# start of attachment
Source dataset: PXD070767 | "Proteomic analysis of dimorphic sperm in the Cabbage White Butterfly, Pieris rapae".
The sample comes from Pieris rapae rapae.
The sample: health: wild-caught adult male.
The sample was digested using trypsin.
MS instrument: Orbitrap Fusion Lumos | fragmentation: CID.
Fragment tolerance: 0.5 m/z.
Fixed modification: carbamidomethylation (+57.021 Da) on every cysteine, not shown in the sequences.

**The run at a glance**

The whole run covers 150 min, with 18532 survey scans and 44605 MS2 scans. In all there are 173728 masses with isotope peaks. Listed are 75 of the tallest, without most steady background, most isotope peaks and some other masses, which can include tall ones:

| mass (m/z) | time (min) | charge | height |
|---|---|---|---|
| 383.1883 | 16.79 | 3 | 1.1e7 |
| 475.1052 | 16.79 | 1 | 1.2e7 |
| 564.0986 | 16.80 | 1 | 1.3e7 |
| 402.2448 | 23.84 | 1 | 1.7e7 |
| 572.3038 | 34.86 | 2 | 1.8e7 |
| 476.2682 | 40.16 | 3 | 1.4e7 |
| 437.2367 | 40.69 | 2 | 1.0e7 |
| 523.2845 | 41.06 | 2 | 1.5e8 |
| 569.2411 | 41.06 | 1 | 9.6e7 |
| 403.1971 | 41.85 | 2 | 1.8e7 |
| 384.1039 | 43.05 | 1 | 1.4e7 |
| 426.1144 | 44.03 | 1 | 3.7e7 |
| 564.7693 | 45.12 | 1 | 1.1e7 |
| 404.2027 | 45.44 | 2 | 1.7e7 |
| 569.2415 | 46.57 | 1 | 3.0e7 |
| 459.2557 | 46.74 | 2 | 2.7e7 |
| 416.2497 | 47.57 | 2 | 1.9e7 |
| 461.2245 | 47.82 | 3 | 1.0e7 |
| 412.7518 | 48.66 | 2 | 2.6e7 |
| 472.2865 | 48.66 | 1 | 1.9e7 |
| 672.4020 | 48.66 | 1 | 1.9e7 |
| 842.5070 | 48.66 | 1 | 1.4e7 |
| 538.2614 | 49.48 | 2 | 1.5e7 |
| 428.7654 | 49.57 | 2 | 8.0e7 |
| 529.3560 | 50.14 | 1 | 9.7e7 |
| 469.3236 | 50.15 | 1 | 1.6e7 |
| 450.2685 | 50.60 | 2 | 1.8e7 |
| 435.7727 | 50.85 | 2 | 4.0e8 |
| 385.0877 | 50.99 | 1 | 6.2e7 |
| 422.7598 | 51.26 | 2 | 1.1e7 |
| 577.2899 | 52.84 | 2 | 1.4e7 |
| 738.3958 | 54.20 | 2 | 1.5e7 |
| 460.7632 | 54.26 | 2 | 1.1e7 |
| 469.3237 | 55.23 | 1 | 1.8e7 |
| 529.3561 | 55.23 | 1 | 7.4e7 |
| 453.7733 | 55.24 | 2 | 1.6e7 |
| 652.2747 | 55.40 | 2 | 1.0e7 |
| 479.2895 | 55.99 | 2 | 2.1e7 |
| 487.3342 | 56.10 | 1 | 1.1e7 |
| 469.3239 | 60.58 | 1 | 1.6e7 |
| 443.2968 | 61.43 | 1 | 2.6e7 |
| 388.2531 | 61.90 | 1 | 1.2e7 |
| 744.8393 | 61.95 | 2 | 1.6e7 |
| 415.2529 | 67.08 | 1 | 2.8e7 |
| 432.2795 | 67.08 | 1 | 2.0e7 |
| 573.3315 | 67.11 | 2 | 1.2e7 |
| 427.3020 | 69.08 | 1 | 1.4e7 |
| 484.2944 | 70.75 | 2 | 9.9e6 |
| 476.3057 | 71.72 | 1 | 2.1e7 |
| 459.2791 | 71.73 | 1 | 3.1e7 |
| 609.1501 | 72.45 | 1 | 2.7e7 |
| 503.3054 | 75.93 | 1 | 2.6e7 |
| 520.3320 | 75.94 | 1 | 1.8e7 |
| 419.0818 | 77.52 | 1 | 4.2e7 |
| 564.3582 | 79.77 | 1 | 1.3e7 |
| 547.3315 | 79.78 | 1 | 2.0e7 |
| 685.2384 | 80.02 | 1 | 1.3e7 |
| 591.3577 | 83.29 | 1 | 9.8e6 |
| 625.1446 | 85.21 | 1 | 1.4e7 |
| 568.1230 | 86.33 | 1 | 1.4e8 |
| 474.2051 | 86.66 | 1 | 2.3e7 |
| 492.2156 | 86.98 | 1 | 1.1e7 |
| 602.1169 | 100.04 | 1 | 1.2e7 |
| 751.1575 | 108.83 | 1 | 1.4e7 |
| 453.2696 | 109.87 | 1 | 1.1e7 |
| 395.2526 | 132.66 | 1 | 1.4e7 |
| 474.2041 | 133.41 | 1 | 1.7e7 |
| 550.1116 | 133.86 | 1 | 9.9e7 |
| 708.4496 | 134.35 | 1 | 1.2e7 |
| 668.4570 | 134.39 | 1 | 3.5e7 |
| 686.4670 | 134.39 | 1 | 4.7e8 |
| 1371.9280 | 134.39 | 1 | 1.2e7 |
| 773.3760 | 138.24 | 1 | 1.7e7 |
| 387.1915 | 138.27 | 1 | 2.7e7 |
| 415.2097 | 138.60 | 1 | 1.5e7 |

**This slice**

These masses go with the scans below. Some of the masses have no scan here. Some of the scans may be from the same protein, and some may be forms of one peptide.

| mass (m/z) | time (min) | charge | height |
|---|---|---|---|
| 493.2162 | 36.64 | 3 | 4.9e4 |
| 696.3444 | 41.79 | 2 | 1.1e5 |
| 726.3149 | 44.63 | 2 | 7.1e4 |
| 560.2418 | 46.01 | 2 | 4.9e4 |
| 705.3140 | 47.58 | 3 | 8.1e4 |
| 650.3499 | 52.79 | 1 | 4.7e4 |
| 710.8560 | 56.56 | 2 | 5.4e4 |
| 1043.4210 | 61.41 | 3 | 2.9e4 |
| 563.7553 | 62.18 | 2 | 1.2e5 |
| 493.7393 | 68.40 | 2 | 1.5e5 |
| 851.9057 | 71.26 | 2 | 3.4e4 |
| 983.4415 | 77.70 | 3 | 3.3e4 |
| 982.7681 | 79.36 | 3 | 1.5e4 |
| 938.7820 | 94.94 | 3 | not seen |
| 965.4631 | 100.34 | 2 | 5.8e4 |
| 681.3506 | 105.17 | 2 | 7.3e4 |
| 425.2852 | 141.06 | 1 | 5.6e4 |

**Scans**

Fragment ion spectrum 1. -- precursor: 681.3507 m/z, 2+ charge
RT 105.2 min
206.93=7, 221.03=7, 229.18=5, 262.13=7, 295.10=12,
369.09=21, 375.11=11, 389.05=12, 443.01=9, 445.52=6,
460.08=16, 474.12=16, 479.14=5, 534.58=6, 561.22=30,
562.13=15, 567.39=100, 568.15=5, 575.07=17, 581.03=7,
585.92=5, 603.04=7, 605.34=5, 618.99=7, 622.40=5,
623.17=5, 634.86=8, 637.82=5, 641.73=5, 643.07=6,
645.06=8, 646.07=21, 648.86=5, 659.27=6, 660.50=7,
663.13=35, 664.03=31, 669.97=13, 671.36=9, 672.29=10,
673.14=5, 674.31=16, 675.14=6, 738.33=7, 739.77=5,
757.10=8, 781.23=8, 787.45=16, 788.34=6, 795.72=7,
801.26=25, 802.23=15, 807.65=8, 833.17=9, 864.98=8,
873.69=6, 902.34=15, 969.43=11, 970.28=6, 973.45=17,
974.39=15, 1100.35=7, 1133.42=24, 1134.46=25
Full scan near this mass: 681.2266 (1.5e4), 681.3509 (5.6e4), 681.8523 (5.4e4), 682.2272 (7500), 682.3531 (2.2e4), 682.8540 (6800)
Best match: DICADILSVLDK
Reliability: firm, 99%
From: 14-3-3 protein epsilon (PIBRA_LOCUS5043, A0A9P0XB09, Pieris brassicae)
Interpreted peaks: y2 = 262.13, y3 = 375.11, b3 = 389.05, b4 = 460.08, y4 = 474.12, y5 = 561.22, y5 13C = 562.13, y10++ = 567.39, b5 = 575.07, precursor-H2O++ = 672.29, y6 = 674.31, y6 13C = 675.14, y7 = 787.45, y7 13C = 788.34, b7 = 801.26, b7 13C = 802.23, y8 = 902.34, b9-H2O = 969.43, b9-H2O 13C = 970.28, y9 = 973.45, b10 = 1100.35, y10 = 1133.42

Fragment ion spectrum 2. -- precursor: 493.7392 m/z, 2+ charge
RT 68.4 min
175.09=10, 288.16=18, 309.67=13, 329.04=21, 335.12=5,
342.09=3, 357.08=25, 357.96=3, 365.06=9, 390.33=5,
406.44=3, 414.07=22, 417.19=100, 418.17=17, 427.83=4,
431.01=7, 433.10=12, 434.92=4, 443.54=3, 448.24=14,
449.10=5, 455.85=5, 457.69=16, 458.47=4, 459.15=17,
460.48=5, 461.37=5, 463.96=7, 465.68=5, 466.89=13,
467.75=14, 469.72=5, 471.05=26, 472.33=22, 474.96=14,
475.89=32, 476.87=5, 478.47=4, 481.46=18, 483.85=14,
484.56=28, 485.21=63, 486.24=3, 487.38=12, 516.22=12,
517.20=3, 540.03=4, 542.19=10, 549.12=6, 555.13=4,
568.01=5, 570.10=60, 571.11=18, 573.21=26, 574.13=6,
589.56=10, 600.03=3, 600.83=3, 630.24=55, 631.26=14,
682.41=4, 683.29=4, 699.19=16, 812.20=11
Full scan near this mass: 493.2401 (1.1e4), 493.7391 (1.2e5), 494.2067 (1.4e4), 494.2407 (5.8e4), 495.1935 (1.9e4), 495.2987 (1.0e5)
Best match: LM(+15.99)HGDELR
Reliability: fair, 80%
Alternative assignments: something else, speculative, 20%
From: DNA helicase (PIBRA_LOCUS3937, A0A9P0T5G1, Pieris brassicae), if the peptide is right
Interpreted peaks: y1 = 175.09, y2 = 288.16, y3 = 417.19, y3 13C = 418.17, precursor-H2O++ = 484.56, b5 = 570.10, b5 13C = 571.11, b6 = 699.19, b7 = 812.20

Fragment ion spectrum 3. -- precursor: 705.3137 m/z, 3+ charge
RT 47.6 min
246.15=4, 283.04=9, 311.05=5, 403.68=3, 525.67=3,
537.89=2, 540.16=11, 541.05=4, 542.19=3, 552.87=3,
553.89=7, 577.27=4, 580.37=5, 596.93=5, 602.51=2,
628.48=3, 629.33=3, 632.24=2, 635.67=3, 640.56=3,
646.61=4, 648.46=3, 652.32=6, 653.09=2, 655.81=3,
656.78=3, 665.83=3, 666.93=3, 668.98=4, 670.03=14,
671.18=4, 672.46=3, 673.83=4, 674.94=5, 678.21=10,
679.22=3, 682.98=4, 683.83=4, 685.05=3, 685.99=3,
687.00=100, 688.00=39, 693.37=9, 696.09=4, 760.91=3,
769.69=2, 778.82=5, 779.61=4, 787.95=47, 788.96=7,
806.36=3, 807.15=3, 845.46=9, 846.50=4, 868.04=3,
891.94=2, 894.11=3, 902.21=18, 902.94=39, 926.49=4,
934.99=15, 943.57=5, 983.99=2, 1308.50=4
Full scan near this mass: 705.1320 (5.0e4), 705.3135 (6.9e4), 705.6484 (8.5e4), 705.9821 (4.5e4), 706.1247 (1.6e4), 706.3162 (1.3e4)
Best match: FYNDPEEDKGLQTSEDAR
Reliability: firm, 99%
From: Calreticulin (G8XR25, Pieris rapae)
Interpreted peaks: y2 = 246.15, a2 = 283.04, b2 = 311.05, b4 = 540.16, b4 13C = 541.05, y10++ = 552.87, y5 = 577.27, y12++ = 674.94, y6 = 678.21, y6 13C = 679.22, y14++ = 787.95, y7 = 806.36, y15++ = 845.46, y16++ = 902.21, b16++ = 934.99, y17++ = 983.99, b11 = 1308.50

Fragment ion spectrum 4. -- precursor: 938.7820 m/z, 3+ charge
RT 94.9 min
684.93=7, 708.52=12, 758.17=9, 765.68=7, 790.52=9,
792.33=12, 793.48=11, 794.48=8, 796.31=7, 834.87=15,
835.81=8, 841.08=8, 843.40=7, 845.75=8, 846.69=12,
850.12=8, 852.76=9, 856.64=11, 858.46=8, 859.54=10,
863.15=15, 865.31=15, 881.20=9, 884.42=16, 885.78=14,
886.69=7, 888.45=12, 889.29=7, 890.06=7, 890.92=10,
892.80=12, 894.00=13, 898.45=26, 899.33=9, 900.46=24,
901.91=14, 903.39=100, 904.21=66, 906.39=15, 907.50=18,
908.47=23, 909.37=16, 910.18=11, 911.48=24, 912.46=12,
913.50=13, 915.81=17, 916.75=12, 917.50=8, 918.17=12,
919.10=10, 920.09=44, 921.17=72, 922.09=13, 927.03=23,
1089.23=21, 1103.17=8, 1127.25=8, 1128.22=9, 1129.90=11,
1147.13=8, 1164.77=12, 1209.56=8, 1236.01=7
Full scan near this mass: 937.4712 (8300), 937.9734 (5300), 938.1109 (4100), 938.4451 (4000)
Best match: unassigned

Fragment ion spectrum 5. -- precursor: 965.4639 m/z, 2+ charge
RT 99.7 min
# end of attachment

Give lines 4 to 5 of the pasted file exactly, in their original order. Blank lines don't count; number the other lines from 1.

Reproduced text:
The sample was digested using trypsin.
MS instrument: Orbitrap Fusion Lumos | fragmentation: CID.